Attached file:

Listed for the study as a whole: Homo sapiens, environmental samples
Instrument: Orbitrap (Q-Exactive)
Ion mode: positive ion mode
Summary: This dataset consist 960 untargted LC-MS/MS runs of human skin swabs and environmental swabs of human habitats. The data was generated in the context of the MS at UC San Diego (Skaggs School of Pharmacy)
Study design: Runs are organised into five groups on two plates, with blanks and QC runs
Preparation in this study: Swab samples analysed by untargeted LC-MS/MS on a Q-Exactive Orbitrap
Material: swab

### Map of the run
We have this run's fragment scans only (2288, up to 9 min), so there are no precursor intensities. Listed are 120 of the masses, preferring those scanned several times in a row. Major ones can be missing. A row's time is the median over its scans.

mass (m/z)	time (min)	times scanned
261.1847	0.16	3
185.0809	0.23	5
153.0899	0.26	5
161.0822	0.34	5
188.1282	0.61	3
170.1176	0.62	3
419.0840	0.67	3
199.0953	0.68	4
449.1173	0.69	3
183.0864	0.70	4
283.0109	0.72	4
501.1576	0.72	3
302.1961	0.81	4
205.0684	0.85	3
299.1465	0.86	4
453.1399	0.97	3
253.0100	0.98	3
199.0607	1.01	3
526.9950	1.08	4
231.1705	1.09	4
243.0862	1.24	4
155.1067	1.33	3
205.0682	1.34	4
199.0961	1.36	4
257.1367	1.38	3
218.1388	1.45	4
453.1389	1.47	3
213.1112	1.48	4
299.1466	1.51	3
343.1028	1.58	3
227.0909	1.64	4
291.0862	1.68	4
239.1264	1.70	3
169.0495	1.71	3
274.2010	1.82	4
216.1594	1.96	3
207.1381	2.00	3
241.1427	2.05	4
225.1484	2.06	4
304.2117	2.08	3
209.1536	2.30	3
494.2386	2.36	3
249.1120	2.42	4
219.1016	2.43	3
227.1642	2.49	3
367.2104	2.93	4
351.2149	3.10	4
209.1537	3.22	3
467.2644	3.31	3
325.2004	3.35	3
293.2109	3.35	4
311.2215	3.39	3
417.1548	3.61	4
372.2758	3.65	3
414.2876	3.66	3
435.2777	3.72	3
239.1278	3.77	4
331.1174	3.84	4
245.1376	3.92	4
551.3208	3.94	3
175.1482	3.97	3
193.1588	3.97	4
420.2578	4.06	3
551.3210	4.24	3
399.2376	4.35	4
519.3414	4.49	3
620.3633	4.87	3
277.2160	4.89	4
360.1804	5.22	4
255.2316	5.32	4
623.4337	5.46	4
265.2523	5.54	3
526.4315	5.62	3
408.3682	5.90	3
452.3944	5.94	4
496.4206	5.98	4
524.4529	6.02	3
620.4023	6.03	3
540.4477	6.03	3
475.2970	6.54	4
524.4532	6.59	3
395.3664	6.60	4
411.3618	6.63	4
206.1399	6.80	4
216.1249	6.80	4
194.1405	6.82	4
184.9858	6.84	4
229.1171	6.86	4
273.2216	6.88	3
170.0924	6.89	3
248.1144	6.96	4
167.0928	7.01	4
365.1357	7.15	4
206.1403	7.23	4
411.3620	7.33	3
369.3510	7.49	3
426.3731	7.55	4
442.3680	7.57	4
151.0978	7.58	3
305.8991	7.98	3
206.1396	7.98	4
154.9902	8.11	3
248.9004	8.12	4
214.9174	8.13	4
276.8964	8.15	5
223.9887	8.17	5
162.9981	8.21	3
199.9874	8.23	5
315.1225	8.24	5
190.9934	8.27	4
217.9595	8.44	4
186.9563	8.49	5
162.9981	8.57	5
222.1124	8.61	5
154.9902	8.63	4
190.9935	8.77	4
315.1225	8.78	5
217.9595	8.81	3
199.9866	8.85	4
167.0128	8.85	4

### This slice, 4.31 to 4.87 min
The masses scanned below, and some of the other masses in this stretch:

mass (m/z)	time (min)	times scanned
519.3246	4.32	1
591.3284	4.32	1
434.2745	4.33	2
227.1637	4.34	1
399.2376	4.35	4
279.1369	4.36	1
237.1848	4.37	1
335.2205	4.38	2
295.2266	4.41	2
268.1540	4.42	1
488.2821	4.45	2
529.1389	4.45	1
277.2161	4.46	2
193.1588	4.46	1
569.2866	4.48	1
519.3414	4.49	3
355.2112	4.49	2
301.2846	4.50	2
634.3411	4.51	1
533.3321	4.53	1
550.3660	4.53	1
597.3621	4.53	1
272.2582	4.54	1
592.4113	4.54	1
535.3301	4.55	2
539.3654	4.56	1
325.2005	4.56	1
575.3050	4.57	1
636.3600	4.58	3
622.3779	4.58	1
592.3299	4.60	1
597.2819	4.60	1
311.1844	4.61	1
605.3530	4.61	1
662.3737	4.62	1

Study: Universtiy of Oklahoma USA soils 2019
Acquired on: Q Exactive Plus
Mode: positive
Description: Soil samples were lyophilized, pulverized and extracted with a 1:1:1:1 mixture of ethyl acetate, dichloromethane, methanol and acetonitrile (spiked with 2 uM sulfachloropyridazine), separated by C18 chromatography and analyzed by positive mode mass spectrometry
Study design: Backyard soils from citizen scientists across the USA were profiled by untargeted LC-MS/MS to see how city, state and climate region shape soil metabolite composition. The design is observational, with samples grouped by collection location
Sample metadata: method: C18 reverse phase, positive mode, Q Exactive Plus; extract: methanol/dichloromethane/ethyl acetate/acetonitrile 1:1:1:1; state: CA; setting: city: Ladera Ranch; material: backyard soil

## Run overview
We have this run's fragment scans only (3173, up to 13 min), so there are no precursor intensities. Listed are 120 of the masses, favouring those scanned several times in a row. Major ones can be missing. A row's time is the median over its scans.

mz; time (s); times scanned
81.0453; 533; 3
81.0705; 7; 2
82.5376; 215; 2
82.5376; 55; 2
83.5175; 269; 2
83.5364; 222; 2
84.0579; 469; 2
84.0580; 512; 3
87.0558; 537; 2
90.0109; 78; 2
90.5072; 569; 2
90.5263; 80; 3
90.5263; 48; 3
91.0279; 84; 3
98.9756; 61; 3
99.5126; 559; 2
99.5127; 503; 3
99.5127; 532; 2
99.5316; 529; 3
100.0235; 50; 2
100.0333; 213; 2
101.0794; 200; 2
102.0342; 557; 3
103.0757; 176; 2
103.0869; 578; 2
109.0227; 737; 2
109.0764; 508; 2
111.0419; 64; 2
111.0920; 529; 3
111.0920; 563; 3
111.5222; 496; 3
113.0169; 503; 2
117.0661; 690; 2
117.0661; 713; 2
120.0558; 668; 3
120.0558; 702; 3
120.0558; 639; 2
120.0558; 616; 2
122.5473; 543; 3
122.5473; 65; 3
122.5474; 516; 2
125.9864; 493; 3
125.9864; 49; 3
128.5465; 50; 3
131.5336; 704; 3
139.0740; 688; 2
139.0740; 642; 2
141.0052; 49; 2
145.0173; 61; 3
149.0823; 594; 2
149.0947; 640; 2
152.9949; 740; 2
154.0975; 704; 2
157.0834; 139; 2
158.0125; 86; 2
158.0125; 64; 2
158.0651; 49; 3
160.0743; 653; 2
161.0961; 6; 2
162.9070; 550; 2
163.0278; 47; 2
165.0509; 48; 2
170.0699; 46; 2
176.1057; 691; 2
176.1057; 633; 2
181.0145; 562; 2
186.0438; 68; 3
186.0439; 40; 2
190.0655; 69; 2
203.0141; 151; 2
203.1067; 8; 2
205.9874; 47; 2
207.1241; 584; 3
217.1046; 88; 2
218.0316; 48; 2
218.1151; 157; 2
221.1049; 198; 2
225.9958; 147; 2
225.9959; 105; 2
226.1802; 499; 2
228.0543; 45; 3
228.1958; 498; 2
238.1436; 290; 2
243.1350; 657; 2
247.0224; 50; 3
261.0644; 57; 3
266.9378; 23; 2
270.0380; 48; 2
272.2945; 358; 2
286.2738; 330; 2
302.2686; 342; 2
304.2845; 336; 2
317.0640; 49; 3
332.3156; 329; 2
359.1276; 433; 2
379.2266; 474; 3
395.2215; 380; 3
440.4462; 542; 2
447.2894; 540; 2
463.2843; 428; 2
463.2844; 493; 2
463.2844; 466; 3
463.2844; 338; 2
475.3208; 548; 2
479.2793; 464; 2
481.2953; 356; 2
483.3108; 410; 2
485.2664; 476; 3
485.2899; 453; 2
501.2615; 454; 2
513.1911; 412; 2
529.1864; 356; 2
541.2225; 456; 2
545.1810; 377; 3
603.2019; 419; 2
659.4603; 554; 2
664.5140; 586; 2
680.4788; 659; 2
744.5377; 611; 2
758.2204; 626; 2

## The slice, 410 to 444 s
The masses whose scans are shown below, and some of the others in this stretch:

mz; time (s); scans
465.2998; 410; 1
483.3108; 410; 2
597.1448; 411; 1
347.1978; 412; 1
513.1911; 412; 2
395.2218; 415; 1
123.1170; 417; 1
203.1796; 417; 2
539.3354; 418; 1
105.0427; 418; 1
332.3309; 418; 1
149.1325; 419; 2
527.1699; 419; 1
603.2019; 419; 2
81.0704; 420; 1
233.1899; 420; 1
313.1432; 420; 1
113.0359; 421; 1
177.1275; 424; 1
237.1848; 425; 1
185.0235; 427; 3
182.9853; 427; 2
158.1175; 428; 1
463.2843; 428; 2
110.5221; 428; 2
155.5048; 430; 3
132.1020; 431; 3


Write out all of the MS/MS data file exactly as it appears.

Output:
Listed for the study as a whole: Homo sapiens, environmental samples
Instrument: Orbitrap (Q-Exactive)
Ion mode: positive ion mode
Summary: This dataset consist 960 untargted LC-MS/MS runs of human skin swabs and environmental swabs of human habitats. The data was generated in the context of the MS at UC San Diego (Skaggs School of Pharmacy)
Study design: Runs are organised into five groups on two plates, with blanks and QC runs
Preparation in this study: Swab samples analysed by untargeted LC-MS/MS on a Q-Exactive Orbitrap
Material: swab

### Map of the run
We have this run's fragment scans only (2288, up to 9 min), so there are no precursor intensities. Listed are 120 of the masses, preferring those scanned several times in a row. Major ones can be missing. A row's time is the median over its scans.

mass (m/z)	time (min)	times scanned
261.1847	0.16	3
185.0809	0.23	5
153.0899	0.26	5
161.0822	0.34	5
188.1282	0.61	3
170.1176	0.62	3
419.0840	0.67	3
199.0953	0.68	4
449.1173	0.69	3
183.0864	0.70	4
283.0109	0.72	4
501.1576	0.72	3
302.1961	0.81	4
205.0684	0.85	3
299.1465	0.86	4
453.1399	0.97	3
253.0100	0.98	3
199.0607	1.01	3
526.9950	1.08	4
231.1705	1.09	4
243.0862	1.24	4
155.1067	1.33	3
205.0682	1.34	4
199.0961	1.36	4
257.1367	1.38	3
218.1388	1.45	4
453.1389	1.47	3
213.1112	1.48	4
299.1466	1.51	3
343.1028	1.58	3
227.0909	1.64	4
291.0862	1.68	4
239.1264	1.70	3
169.0495	1.71	3
274.2010	1.82	4
216.1594	1.96	3
207.1381	2.00	3
241.1427	2.05	4
225.1484	2.06	4
304.2117	2.08	3
209.1536	2.30	3
494.2386	2.36	3
249.1120	2.42	4
219.1016	2.43	3
227.1642	2.49	3
367.2104	2.93	4
351.2149	3.10	4
209.1537	3.22	3
467.2644	3.31	3
325.2004	3.35	3
293.2109	3.35	4
311.2215	3.39	3
417.1548	3.61	4
372.2758	3.65	3
414.2876	3.66	3
435.2777	3.72	3
239.1278	3.77	4
331.1174	3.84	4
245.1376	3.92	4
551.3208	3.94	3
175.1482	3.97	3
193.1588	3.97	4
420.2578	4.06	3
551.3210	4.24	3
399.2376	4.35	4
519.3414	4.49	3
620.3633	4.87	3
277.2160	4.89	4
360.1804	5.22	4
255.2316	5.32	4
623.4337	5.46	4
265.2523	5.54	3
526.4315	5.62	3
408.3682	5.90	3
452.3944	5.94	4
496.4206	5.98	4
524.4529	6.02	3
620.4023	6.03	3
540.4477	6.03	3
475.2970	6.54	4
524.4532	6.59	3
395.3664	6.60	4
411.3618	6.63	4
206.1399	6.80	4
216.1249	6.80	4
194.1405	6.82	4
184.9858	6.84	4
229.1171	6.86	4
273.2216	6.88	3
170.0924	6.89	3
248.1144	6.96	4
167.0928	7.01	4
365.1357	7.15	4
206.1403	7.23	4
411.3620	7.33	3
369.3510	7.49	3
426.3731	7.55	4
442.3680	7.57	4
151.0978	7.58	3
305.8991	7.98	3
206.1396	7.98	4
154.9902	8.11	3
248.9004	8.12	4
214.9174	8.13	4
276.8964	8.15	5
223.9887	8.17	5
162.9981	8.21	3
199.9874	8.23	5
315.1225	8.24	5
190.9934	8.27	4
217.9595	8.44	4
186.9563	8.49	5
162.9981	8.57	5
222.1124	8.61	5
154.9902	8.63	4
190.9935	8.77	4
315.1225	8.78	5
217.9595	8.81	3
199.9866	8.85	4
167.0128	8.85	4

### This slice, 4.31 to 4.87 min
The masses scanned below, and some of the other masses in this stretch:

mass (m/z)	time (min)	times scanned
519.3246	4.32	1
591.3284	4.32	1
434.2745	4.33	2
227.1637	4.34	1
399.2376	4.35	4
279.1369	4.36	1
237.1848	4.37	1
335.2205	4.38	2
295.2266	4.41	2
268.1540	4.42	1
488.2821	4.45	2
529.1389	4.45	1
277.2161	4.46	2
193.1588	4.46	1
569.2866	4.48	1
519.3414	4.49	3
355.2112	4.49	2
301.2846	4.50	2
634.3411	4.51	1
533.3321	4.53	1
550.3660	4.53	1
597.3621	4.53	1
272.2582	4.54	1
592.4113	4.54	1
535.3301	4.55	2
539.3654	4.56	1
325.2005	4.56	1
575.3050	4.57	1
636.3600	4.58	3
622.3779	4.58	1
592.3299	4.60	1
597.2819	4.60	1
311.1844	4.61	1
605.3530	4.61	1
662.3737	4.62	1

Study: Universtiy of Oklahoma USA soils 2019
Acquired on: Q Exactive Plus
Mode: positive
Description: Soil samples were lyophilized, pulverized and extracted with a 1:1:1:1 mixture of ethyl acetate, dichloromethane, methanol and acetonitrile (spiked with 2 uM sulfachloropyridazine), separated by C18 chromatography and analyzed by positive mode mass spectrometry
Study design: Backyard soils from citizen scientists across the USA were profiled by untargeted LC-MS/MS to see how city, state and climate region shape soil metabolite composition. The design is observational, with samples grouped by collection location
Sample metadata: method: C18 reverse phase, positive mode, Q Exactive Plus; extract: methanol/dichloromethane/ethyl acetate/acetonitrile 1:1:1:1; state: CA; setting: city: Ladera Ranch; material: backyard soil

## Run overview
We have this run's fragment scans only (3173, up to 13 min), so there are no precursor intensities. Listed are 120 of the masses, favouring those scanned several times in a row. Major ones can be missing. A row's time is the median over its scans.

mz; time (s); times scanned
81.0453; 533; 3
81.0705; 7; 2
82.5376; 215; 2
82.5376; 55; 2
83.5175; 269; 2
83.5364; 222; 2
84.0579; 469; 2
84.0580; 512; 3
87.0558; 537; 2
90.0109; 78; 2
90.5072; 569; 2
90.5263; 80; 3
90.5263; 48; 3
91.0279; 84; 3
98.9756; 61; 3
99.5126; 559; 2
99.5127; 503; 3
99.5127; 532; 2
99.5316; 529; 3
100.0235; 50; 2
100.0333; 213; 2
101.0794; 200; 2
102.0342; 557; 3
103.0757; 176; 2
103.0869; 578; 2
109.0227; 737; 2
109.0764; 508; 2
111.0419; 64; 2
111.0920; 529; 3
111.0920; 563; 3
111.5222; 496; 3
113.0169; 503; 2
117.0661; 690; 2
117.0661; 713; 2
120.0558; 668; 3
120.0558; 702; 3
120.0558; 639; 2
120.0558; 616; 2
122.5473; 543; 3
122.5473; 65; 3
122.5474; 516; 2
125.9864; 493; 3
125.9864; 49; 3
128.5465; 50; 3
131.5336; 704; 3
139.0740; 688; 2
139.0740; 642; 2
141.0052; 49; 2
145.0173; 61; 3
149.0823; 594; 2
149.0947; 640; 2
152.9949; 740; 2
154.0975; 704; 2
157.0834; 139; 2
158.0125; 86; 2
158.0125; 64; 2
158.0651; 49; 3
160.0743; 653; 2
161.0961; 6; 2
162.9070; 550; 2
163.0278; 47; 2
165.0509; 48; 2
170.0699; 46; 2
176.1057; 691; 2
176.1057; 633; 2
181.0145; 562; 2
186.0438; 68; 3
186.0439; 40; 2
190.0655; 69; 2
203.0141; 151; 2
203.1067; 8; 2
205.9874; 47; 2
207.1241; 584; 3
217.1046; 88; 2
218.0316; 48; 2
218.1151; 157; 2
221.1049; 198; 2
225.9958; 147; 2
225.9959; 105; 2
226.1802; 499; 2
228.0543; 45; 3
228.1958; 498; 2
238.1436; 290; 2
243.1350; 657; 2
247.0224; 50; 3
261.0644; 57; 3
266.9378; 23; 2
270.0380; 48; 2
272.2945; 358; 2
286.2738; 330; 2
302.2686; 342; 2
304.2845; 336; 2
317.0640; 49; 3
332.3156; 329; 2
359.1276; 433; 2
379.2266; 474; 3
395.2215; 380; 3
440.4462; 542; 2
447.2894; 540; 2
463.2843; 428; 2
463.2844; 493; 2
463.2844; 466; 3
463.2844; 338; 2
475.3208; 548; 2
479.2793; 464; 2
481.2953; 356; 2
483.3108; 410; 2
485.2664; 476; 3
485.2899; 453; 2
501.2615; 454; 2
513.1911; 412; 2
529.1864; 356; 2
541.2225; 456; 2
545.1810; 377; 3
603.2019; 419; 2
659.4603; 554; 2
664.5140; 586; 2
680.4788; 659; 2
744.5377; 611; 2
758.2204; 626; 2

## The slice, 410 to 444 s
The masses whose scans are shown below, and some of the others in this stretch:

mz; time (s); scans
465.2998; 410; 1
483.3108; 410; 2
597.1448; 411; 1
347.1978; 412; 1
513.1911; 412; 2
395.2218; 415; 1
123.1170; 417; 1
203.1796; 417; 2
539.3354; 418; 1
105.0427; 418; 1
332.3309; 418; 1
149.1325; 419; 2
527.1699; 419; 1
603.2019; 419; 2
81.0704; 420; 1
233.1899; 420; 1
313.1432; 420; 1
113.0359; 421; 1
177.1275; 424; 1
237.1848; 425; 1
185.0235; 427; 3
182.9853; 427; 2
158.1175; 428; 1
463.2843; 428; 2
110.5221; 428; 2
155.5048; 430; 3
132.1020; 431; 3